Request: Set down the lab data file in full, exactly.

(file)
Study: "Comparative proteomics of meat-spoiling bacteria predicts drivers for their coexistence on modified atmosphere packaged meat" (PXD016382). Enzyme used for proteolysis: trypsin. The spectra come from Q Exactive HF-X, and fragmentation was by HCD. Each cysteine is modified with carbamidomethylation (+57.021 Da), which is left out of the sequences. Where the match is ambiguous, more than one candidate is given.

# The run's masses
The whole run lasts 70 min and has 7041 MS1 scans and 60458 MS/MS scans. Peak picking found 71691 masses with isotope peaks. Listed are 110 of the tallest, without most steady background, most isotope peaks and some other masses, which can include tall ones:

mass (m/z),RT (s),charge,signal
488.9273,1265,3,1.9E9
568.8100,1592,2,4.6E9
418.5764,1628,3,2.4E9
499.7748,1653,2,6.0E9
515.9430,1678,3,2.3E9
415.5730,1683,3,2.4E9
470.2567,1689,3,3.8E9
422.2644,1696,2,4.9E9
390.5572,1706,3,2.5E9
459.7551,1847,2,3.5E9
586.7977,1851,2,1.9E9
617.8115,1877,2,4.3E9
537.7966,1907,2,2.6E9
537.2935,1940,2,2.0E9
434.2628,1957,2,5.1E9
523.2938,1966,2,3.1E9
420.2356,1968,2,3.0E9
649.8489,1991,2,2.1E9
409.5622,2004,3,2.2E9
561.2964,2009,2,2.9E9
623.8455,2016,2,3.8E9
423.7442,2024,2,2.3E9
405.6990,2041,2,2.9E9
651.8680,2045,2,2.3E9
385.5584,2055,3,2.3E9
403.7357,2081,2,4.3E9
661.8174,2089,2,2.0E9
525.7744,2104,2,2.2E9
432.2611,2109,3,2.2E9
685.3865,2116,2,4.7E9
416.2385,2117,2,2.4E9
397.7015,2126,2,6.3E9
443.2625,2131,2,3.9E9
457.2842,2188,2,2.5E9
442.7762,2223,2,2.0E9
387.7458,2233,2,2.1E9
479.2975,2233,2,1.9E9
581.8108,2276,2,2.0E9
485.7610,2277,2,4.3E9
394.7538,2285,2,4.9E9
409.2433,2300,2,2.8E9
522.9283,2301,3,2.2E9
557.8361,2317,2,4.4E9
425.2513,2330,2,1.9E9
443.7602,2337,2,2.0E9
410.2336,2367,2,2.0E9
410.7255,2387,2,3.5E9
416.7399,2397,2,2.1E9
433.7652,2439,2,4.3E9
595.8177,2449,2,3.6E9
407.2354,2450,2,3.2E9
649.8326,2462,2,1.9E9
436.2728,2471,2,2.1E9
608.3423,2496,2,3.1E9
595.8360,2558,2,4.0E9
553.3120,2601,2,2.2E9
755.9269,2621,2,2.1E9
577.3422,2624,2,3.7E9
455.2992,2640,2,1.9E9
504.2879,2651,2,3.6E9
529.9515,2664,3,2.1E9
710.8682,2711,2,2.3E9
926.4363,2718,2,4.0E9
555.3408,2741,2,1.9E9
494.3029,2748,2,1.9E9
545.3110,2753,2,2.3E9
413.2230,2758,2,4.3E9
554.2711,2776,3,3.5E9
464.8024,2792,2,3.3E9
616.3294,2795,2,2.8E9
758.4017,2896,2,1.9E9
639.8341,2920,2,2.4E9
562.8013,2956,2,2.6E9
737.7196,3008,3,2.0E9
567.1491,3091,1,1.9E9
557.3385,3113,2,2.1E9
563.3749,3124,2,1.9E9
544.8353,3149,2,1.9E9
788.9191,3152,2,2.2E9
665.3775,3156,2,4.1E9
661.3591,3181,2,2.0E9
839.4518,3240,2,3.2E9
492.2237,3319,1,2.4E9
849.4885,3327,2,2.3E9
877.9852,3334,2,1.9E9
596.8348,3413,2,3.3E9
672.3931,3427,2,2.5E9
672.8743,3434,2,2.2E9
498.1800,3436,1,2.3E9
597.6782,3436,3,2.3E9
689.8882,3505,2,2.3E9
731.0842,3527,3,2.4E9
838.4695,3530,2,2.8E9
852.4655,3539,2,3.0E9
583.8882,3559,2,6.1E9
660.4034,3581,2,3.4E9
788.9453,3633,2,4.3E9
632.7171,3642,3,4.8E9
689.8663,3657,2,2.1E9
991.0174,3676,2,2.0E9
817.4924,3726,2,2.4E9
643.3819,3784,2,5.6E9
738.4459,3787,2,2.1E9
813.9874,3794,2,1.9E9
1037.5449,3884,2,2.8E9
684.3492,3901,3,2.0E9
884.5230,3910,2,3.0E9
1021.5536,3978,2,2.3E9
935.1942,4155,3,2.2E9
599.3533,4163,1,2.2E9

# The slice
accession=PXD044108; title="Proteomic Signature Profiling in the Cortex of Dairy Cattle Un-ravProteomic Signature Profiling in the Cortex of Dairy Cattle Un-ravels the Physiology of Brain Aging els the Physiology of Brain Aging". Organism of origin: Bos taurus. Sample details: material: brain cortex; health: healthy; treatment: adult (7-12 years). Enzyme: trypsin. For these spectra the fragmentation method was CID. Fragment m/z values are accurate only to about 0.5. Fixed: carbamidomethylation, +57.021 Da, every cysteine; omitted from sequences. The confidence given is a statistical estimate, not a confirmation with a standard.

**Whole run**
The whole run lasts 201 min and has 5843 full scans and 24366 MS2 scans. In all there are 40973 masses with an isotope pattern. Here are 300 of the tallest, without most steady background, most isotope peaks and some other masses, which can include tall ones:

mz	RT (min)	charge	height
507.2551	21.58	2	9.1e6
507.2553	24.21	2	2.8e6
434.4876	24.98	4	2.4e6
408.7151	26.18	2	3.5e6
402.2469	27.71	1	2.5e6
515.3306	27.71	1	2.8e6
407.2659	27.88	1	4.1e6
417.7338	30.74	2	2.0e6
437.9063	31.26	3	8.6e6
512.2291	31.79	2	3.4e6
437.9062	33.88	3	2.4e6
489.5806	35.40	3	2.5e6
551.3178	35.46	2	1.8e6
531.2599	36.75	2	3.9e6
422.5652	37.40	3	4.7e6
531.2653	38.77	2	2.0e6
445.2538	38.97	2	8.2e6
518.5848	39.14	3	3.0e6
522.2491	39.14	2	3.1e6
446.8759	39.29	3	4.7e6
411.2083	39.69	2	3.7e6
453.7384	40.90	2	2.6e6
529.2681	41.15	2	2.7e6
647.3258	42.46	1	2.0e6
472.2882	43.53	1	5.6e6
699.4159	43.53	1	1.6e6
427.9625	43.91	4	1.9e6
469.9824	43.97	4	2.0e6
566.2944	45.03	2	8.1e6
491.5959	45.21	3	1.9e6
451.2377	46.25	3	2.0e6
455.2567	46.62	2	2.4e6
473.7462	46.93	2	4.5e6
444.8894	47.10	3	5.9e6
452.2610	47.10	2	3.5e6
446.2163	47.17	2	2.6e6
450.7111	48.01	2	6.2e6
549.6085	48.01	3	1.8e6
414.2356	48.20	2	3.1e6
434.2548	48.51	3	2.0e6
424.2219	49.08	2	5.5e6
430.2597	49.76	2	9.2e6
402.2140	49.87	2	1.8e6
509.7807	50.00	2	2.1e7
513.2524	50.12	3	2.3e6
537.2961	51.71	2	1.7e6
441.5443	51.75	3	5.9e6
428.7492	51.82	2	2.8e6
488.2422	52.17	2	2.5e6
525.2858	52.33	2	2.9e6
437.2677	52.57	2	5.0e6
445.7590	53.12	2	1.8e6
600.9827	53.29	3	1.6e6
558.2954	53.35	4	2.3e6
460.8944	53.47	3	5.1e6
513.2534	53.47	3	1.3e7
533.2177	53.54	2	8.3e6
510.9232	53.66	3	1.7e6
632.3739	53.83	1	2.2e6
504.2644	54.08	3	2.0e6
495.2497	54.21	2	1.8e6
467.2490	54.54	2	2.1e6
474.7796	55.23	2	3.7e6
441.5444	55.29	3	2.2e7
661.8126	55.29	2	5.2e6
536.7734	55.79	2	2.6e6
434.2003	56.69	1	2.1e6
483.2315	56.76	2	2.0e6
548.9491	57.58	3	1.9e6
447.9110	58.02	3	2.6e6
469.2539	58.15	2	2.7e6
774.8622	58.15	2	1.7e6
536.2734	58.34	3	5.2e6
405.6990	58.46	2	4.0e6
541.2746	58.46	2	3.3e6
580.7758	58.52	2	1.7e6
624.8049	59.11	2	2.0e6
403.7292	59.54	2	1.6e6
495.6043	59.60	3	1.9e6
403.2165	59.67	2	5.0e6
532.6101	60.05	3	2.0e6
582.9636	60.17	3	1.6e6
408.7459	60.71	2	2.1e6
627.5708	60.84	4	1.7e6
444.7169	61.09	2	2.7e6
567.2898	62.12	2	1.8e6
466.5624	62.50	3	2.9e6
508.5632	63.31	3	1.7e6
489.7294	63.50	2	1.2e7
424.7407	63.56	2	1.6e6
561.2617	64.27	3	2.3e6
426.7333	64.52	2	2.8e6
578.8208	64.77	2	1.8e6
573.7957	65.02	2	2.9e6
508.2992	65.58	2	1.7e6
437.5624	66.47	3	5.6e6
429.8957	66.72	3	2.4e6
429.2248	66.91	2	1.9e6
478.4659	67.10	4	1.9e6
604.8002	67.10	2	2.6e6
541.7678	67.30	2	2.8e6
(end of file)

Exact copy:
Study: "Comparative proteomics of meat-spoiling bacteria predicts drivers for their coexistence on modified atmosphere packaged meat" (PXD016382). Enzyme used for proteolysis: trypsin. The spectra come from Q Exactive HF-X, and fragmentation was by HCD. Each cysteine is modified with carbamidomethylation (+57.021 Da), which is left out of the sequences. Where the match is ambiguous, more than one candidate is given.

# The run's masses
The whole run lasts 70 min and has 7041 MS1 scans and 60458 MS/MS scans. Peak picking found 71691 masses with isotope peaks. Listed are 110 of the tallest, without most steady background, most isotope peaks and some other masses, which can include tall ones:

mass (m/z),RT (s),charge,signal
488.9273,1265,3,1.9E9
568.8100,1592,2,4.6E9
418.5764,1628,3,2.4E9
499.7748,1653,2,6.0E9
515.9430,1678,3,2.3E9
415.5730,1683,3,2.4E9
470.2567,1689,3,3.8E9
422.2644,1696,2,4.9E9
390.5572,1706,3,2.5E9
459.7551,1847,2,3.5E9
586.7977,1851,2,1.9E9
617.8115,1877,2,4.3E9
537.7966,1907,2,2.6E9
537.2935,1940,2,2.0E9
434.2628,1957,2,5.1E9
523.2938,1966,2,3.1E9
420.2356,1968,2,3.0E9
649.8489,1991,2,2.1E9
409.5622,2004,3,2.2E9
561.2964,2009,2,2.9E9
623.8455,2016,2,3.8E9
423.7442,2024,2,2.3E9
405.6990,2041,2,2.9E9
651.8680,2045,2,2.3E9
385.5584,2055,3,2.3E9
403.7357,2081,2,4.3E9
661.8174,2089,2,2.0E9
525.7744,2104,2,2.2E9
432.2611,2109,3,2.2E9
685.3865,2116,2,4.7E9
416.2385,2117,2,2.4E9
397.7015,2126,2,6.3E9
443.2625,2131,2,3.9E9
457.2842,2188,2,2.5E9
442.7762,2223,2,2.0E9
387.7458,2233,2,2.1E9
479.2975,2233,2,1.9E9
581.8108,2276,2,2.0E9
485.7610,2277,2,4.3E9
394.7538,2285,2,4.9E9
409.2433,2300,2,2.8E9
522.9283,2301,3,2.2E9
557.8361,2317,2,4.4E9
425.2513,2330,2,1.9E9
443.7602,2337,2,2.0E9
410.2336,2367,2,2.0E9
410.7255,2387,2,3.5E9
416.7399,2397,2,2.1E9
433.7652,2439,2,4.3E9
595.8177,2449,2,3.6E9
407.2354,2450,2,3.2E9
649.8326,2462,2,1.9E9
436.2728,2471,2,2.1E9
608.3423,2496,2,3.1E9
595.8360,2558,2,4.0E9
553.3120,2601,2,2.2E9
755.9269,2621,2,2.1E9
577.3422,2624,2,3.7E9
455.2992,2640,2,1.9E9
504.2879,2651,2,3.6E9
529.9515,2664,3,2.1E9
710.8682,2711,2,2.3E9
926.4363,2718,2,4.0E9
555.3408,2741,2,1.9E9
494.3029,2748,2,1.9E9
545.3110,2753,2,2.3E9
413.2230,2758,2,4.3E9
554.2711,2776,3,3.5E9
464.8024,2792,2,3.3E9
616.3294,2795,2,2.8E9
758.4017,2896,2,1.9E9
639.8341,2920,2,2.4E9
562.8013,2956,2,2.6E9
737.7196,3008,3,2.0E9
567.1491,3091,1,1.9E9
557.3385,3113,2,2.1E9
563.3749,3124,2,1.9E9
544.8353,3149,2,1.9E9
788.9191,3152,2,2.2E9
665.3775,3156,2,4.1E9
661.3591,3181,2,2.0E9
839.4518,3240,2,3.2E9
492.2237,3319,1,2.4E9
849.4885,3327,2,2.3E9
877.9852,3334,2,1.9E9
596.8348,3413,2,3.3E9
672.3931,3427,2,2.5E9
672.8743,3434,2,2.2E9
498.1800,3436,1,2.3E9
597.6782,3436,3,2.3E9
689.8882,3505,2,2.3E9
731.0842,3527,3,2.4E9
838.4695,3530,2,2.8E9
852.4655,3539,2,3.0E9
583.8882,3559,2,6.1E9
660.4034,3581,2,3.4E9
788.9453,3633,2,4.3E9
632.7171,3642,3,4.8E9
689.8663,3657,2,2.1E9
991.0174,3676,2,2.0E9
817.4924,3726,2,2.4E9
643.3819,3784,2,5.6E9
738.4459,3787,2,2.1E9
813.9874,3794,2,1.9E9
1037.5449,3884,2,2.8E9
684.3492,3901,3,2.0E9
884.5230,3910,2,3.0E9
1021.5536,3978,2,2.3E9
935.1942,4155,3,2.2E9
599.3533,4163,1,2.2E9

# The slice
accession=PXD044108; title="Proteomic Signature Profiling in the Cortex of Dairy Cattle Un-ravProteomic Signature Profiling in the Cortex of Dairy Cattle Un-ravels the Physiology of Brain Aging els the Physiology of Brain Aging". Organism of origin: Bos taurus. Sample details: material: brain cortex; health: healthy; treatment: adult (7-12 years). Enzyme: trypsin. For these spectra the fragmentation method was CID. Fragment m/z values are accurate only to about 0.5. Fixed: carbamidomethylation, +57.021 Da, every cysteine; omitted from sequences. The confidence given is a statistical estimate, not a confirmation with a standard.

**Whole run**
The whole run lasts 201 min and has 5843 full scans and 24366 MS2 scans. In all there are 40973 masses with an isotope pattern. Here are 300 of the tallest, without most steady background, most isotope peaks and some other masses, which can include tall ones:

mz	RT (min)	charge	height
507.2551	21.58	2	9.1e6
507.2553	24.21	2	2.8e6
434.4876	24.98	4	2.4e6
408.7151	26.18	2	3.5e6
402.2469	27.71	1	2.5e6
515.3306	27.71	1	2.8e6
407.2659	27.88	1	4.1e6
417.7338	30.74	2	2.0e6
437.9063	31.26	3	8.6e6
512.2291	31.79	2	3.4e6
437.9062	33.88	3	2.4e6
489.5806	35.40	3	2.5e6
551.3178	35.46	2	1.8e6
531.2599	36.75	2	3.9e6
422.5652	37.40	3	4.7e6
531.2653	38.77	2	2.0e6
445.2538	38.97	2	8.2e6
518.5848	39.14	3	3.0e6
522.2491	39.14	2	3.1e6
446.8759	39.29	3	4.7e6
411.2083	39.69	2	3.7e6
453.7384	40.90	2	2.6e6
529.2681	41.15	2	2.7e6
647.3258	42.46	1	2.0e6
472.2882	43.53	1	5.6e6
699.4159	43.53	1	1.6e6
427.9625	43.91	4	1.9e6
469.9824	43.97	4	2.0e6
566.2944	45.03	2	8.1e6
491.5959	45.21	3	1.9e6
451.2377	46.25	3	2.0e6
455.2567	46.62	2	2.4e6
473.7462	46.93	2	4.5e6
444.8894	47.10	3	5.9e6
452.2610	47.10	2	3.5e6
446.2163	47.17	2	2.6e6
450.7111	48.01	2	6.2e6
549.6085	48.01	3	1.8e6
414.2356	48.20	2	3.1e6
434.2548	48.51	3	2.0e6
424.2219	49.08	2	5.5e6
430.2597	49.76	2	9.2e6
402.2140	49.87	2	1.8e6
509.7807	50.00	2	2.1e7
513.2524	50.12	3	2.3e6
537.2961	51.71	2	1.7e6
441.5443	51.75	3	5.9e6
428.7492	51.82	2	2.8e6
488.2422	52.17	2	2.5e6
525.2858	52.33	2	2.9e6
437.2677	52.57	2	5.0e6
445.7590	53.12	2	1.8e6
600.9827	53.29	3	1.6e6
558.2954	53.35	4	2.3e6
460.8944	53.47	3	5.1e6
513.2534	53.47	3	1.3e7
533.2177	53.54	2	8.3e6
510.9232	53.66	3	1.7e6
632.3739	53.83	1	2.2e6
504.2644	54.08	3	2.0e6
495.2497	54.21	2	1.8e6
467.2490	54.54	2	2.1e6
474.7796	55.23	2	3.7e6
441.5444	55.29	3	2.2e7
661.8126	55.29	2	5.2e6
536.7734	55.79	2	2.6e6
434.2003	56.69	1	2.1e6
483.2315	56.76	2	2.0e6
548.9491	57.58	3	1.9e6
447.9110	58.02	3	2.6e6
469.2539	58.15	2	2.7e6
774.8622	58.15	2	1.7e6
536.2734	58.34	3	5.2e6
405.6990	58.46	2	4.0e6
541.2746	58.46	2	3.3e6
580.7758	58.52	2	1.7e6
624.8049	59.11	2	2.0e6
403.7292	59.54	2	1.6e6
495.6043	59.60	3	1.9e6
403.2165	59.67	2	5.0e6
532.6101	60.05	3	2.0e6
582.9636	60.17	3	1.6e6
408.7459	60.71	2	2.1e6
627.5708	60.84	4	1.7e6
444.7169	61.09	2	2.7e6
567.2898	62.12	2	1.8e6
466.5624	62.50	3	2.9e6
508.5632	63.31	3	1.7e6
489.7294	63.50	2	1.2e7
424.7407	63.56	2	1.6e6
561.2617	64.27	3	2.3e6
426.7333	64.52	2	2.8e6
578.8208	64.77	2	1.8e6
573.7957	65.02	2	2.9e6
508.2992	65.58	2	1.7e6
437.5624	66.47	3	5.6e6
429.8957	66.72	3	2.4e6
429.2248	66.91	2	1.9e6
478.4659	67.10	4	1.9e6
604.8002	67.10	2	2.6e6
541.7678	67.30	2	2.8e6